April 9, 2003: From the Editor

Photo: Ruth Simmons, now Brown University president. (Office of Communications)

Three years ago, to celebrate the 30th anniversary of Princeton’s Program in African-American Studies, alumni contributed reminiscences and thoughts about what the program had meant to them.

“African-American studies at Princeton shaped my life,” wrote Danille K. Taylor-Guthrie ’75, an associate professor of Afro-American studies at Indiana University. “It provided me with intellectual validation at the university where I felt invisible. It contextualizes how I view the world, and has been my ticket to world citizenship.”

Beverly Canzater Jacobs ’74 wrote, “At a time when the Shockleys of the world questioned my right to attend an institution like Princeton, these courses validated my people’s history and culture, and in a very real way, my very existence on campus.”

Princeton’s African-American studies program has had its share of ups and downs; the recent arrival of professors such as K. Anthony Appiah and Cornel West *80 has sent the trajectory skyward again. But the personality-based publicity that accompanied their moves from Harvard University has obscured important aspects of the program, including its research and the role it plays in the lives of students.

In this issue, Gerald Horne ’70, a professor of African-American studies at the University of North Carolina and one of the first students to take courses in the Princeton program, writes about research trends in the field. Kathryn Beaumont ’96 looks specifically at Princeton’s program, including faculty members whose names you probably don’t know.

The interdisciplinary African-American studies program was launched in the fall of 1969. “Though the program will be open to all students, one of its advantages will be to make this campus more hospitable for the black students who are arriving in increasing numbers,” reported the committee that designed it. At the same time, “whites have much to learn from a study of the culture and experience of black Americans.”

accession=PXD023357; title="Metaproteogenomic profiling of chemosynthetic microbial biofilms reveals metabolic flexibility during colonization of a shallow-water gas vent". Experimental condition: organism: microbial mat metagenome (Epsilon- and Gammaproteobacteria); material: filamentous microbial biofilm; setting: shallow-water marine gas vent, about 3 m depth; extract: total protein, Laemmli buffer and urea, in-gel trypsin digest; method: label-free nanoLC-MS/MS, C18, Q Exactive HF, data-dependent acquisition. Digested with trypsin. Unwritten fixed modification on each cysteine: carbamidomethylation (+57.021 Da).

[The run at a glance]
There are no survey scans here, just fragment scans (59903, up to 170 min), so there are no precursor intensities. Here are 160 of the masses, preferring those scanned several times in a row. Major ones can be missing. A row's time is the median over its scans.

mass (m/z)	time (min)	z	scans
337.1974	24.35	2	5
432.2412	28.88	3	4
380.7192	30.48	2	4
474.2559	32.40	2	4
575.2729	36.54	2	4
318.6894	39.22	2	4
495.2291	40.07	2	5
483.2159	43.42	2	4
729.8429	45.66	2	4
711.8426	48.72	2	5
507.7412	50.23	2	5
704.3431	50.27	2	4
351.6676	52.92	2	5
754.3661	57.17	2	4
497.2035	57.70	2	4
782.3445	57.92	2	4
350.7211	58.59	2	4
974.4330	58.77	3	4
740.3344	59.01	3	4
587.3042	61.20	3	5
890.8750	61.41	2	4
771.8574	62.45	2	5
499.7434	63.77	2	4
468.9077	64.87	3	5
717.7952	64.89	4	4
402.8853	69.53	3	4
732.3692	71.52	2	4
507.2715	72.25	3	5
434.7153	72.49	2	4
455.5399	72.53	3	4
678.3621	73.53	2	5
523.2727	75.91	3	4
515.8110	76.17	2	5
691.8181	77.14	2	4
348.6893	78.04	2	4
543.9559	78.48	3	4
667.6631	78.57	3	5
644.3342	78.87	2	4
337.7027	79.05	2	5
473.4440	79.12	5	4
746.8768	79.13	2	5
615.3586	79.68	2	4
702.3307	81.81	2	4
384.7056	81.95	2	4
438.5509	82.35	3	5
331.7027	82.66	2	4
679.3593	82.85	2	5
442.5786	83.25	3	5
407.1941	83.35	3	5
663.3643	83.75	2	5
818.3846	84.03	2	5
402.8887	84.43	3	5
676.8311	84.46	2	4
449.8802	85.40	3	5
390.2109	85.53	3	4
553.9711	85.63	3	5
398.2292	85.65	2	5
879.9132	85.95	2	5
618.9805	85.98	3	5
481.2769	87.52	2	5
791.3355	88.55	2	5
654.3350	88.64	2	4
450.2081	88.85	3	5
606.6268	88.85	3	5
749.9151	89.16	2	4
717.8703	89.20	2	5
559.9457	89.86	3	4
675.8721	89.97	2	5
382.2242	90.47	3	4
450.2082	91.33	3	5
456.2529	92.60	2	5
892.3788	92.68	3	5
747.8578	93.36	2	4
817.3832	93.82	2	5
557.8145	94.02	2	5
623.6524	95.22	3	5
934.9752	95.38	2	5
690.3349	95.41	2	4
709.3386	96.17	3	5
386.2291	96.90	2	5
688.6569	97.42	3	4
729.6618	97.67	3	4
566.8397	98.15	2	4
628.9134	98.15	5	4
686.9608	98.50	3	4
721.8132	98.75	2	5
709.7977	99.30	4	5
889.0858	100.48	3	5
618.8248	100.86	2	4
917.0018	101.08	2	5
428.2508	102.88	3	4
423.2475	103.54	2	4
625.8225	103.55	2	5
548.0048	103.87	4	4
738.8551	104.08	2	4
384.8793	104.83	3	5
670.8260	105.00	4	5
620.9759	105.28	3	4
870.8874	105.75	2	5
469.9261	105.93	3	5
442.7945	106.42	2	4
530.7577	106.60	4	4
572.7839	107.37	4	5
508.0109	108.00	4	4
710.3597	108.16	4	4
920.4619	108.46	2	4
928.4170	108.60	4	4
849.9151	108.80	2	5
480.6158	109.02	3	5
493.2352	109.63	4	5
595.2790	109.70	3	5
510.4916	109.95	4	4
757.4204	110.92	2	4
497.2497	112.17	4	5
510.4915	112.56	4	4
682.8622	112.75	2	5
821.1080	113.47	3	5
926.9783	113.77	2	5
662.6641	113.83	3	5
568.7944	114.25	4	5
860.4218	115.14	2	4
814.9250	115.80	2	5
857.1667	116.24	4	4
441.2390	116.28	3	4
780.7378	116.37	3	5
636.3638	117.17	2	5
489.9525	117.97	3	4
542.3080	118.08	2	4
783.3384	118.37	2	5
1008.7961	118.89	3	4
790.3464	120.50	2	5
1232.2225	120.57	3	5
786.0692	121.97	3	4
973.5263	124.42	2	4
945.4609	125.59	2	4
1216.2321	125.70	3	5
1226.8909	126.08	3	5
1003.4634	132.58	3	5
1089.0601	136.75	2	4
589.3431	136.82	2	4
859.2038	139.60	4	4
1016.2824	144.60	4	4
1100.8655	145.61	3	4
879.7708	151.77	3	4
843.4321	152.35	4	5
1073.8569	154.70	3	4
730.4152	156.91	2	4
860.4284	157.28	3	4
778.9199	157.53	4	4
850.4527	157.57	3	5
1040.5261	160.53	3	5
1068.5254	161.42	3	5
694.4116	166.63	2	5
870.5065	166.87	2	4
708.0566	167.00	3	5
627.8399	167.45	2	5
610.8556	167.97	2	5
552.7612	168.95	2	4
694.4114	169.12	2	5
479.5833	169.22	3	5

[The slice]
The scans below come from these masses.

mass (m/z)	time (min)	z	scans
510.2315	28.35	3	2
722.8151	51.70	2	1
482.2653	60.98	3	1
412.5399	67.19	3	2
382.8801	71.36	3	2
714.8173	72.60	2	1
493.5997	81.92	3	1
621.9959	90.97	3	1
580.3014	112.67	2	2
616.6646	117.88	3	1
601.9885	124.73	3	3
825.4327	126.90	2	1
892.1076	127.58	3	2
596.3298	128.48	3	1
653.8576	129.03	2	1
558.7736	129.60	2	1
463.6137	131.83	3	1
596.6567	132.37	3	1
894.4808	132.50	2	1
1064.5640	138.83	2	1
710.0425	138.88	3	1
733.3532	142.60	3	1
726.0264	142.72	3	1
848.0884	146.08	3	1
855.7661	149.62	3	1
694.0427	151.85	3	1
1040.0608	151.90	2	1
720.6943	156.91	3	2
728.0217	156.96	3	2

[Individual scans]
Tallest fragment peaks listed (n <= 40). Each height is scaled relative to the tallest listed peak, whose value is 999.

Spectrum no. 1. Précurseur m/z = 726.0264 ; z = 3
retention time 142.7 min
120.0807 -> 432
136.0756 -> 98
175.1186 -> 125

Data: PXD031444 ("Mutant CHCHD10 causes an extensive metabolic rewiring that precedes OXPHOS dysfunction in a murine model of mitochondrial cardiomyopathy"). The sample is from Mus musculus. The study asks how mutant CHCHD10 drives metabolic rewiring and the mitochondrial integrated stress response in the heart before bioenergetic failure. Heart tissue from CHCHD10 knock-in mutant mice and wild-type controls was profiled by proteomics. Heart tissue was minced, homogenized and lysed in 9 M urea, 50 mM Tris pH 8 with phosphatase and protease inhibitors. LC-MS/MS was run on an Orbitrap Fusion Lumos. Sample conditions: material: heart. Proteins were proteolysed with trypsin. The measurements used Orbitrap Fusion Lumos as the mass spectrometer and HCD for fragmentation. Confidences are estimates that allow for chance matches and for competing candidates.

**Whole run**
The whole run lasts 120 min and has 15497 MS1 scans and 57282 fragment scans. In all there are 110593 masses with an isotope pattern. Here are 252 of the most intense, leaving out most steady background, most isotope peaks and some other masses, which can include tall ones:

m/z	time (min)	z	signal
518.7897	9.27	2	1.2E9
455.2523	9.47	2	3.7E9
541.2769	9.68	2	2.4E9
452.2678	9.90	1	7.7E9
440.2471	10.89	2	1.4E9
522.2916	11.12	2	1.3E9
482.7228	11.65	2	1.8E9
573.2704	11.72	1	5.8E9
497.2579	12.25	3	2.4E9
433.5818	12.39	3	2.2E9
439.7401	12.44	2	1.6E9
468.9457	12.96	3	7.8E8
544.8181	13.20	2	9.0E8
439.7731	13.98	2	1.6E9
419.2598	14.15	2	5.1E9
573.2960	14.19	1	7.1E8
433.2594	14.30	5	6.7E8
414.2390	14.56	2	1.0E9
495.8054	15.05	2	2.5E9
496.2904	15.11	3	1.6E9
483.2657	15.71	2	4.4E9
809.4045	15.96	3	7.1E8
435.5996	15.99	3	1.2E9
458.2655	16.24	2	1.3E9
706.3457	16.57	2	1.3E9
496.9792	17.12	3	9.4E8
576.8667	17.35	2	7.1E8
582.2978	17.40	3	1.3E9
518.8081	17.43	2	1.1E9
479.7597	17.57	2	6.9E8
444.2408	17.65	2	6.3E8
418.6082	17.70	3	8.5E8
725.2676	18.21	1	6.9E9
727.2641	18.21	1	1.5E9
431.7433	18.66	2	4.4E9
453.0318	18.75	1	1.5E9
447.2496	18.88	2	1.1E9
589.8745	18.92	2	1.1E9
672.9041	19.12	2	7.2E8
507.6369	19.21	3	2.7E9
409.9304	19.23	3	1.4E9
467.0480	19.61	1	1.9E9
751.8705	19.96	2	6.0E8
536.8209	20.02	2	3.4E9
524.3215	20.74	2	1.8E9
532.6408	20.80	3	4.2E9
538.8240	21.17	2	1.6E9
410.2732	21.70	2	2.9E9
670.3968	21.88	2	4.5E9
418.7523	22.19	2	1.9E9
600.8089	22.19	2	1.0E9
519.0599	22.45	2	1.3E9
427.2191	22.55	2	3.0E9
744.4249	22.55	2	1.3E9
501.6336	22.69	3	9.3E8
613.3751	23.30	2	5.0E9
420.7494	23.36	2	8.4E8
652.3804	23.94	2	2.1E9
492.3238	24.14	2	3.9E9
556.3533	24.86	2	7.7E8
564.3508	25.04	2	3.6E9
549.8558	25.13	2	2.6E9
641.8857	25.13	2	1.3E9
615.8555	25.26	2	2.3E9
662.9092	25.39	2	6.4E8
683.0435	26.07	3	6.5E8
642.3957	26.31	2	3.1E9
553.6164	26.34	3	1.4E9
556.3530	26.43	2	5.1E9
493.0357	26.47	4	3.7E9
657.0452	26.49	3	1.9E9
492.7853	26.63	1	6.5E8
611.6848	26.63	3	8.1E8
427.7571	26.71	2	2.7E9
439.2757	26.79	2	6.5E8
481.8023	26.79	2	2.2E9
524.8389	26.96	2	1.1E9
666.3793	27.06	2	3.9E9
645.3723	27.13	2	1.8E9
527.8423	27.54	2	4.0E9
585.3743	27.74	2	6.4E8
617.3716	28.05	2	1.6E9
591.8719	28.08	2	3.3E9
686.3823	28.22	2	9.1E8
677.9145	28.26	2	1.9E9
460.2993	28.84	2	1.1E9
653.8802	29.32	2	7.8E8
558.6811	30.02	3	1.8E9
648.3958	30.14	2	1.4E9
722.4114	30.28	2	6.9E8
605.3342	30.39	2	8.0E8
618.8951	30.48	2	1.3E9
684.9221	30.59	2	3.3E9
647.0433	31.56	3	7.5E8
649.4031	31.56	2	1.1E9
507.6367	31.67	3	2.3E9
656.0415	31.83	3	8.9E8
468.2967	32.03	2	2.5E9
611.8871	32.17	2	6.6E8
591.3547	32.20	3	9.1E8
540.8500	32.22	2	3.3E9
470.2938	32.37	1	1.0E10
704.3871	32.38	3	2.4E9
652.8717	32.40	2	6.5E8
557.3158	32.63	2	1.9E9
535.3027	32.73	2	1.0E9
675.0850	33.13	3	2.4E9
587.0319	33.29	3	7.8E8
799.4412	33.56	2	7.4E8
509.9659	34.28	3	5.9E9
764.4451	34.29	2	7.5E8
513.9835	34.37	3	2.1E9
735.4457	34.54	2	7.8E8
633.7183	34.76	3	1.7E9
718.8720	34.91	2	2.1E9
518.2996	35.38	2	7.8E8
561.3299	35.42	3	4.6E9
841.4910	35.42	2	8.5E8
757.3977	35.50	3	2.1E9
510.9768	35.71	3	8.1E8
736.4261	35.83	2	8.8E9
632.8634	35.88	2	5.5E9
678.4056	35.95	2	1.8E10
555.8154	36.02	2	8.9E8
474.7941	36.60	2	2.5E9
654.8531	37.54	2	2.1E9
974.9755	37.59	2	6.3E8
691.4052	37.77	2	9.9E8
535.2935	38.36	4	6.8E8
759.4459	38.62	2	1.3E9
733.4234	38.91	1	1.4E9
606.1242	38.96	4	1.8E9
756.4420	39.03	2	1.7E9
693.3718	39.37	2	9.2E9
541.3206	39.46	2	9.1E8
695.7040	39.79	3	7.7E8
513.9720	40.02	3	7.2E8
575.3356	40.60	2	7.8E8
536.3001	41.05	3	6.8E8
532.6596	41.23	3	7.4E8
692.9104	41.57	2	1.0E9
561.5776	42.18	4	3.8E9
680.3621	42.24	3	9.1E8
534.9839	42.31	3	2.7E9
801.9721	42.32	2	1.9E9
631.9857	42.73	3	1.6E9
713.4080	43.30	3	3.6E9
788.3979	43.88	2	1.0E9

In 1993, the university published a booklet titled African-American Intellectual Life at Princeton: A Conversation, a discussion with some of Princeton’s best-known black professors. “There have been other times when African-American scholars and intellectuals have been together, but for the most part, that predates integration,” noted then-Vice Provost Ruth Simmons, who was widely credited with recruiting top black professors. “Today it’s quite extraordinary to find such a group; well, it’s more than extraordinary, it’s unparalleled.”

Toni Morrison, soon to win the Nobel Prize, discussed the Princeton program’s significance. “What’s interesting about Afro-American studies,” she said, “is that it’s a rip in the tent, and you can get through it, not primarily to understand the experience or intellectual life of African Americans, but to understand a number of things in the history, language, art, and culture of this country. It’s like an ignition, an engine that is turned on and distributes itself among virtually all of the disciplines” in the humanities and social sciences.

Within eight years, several of the faculty members the booklet highlighted – including Simmons – had left and student interest waned. But the impact of Princeton’s program on many students who participated never diminished, as alumni have made clear.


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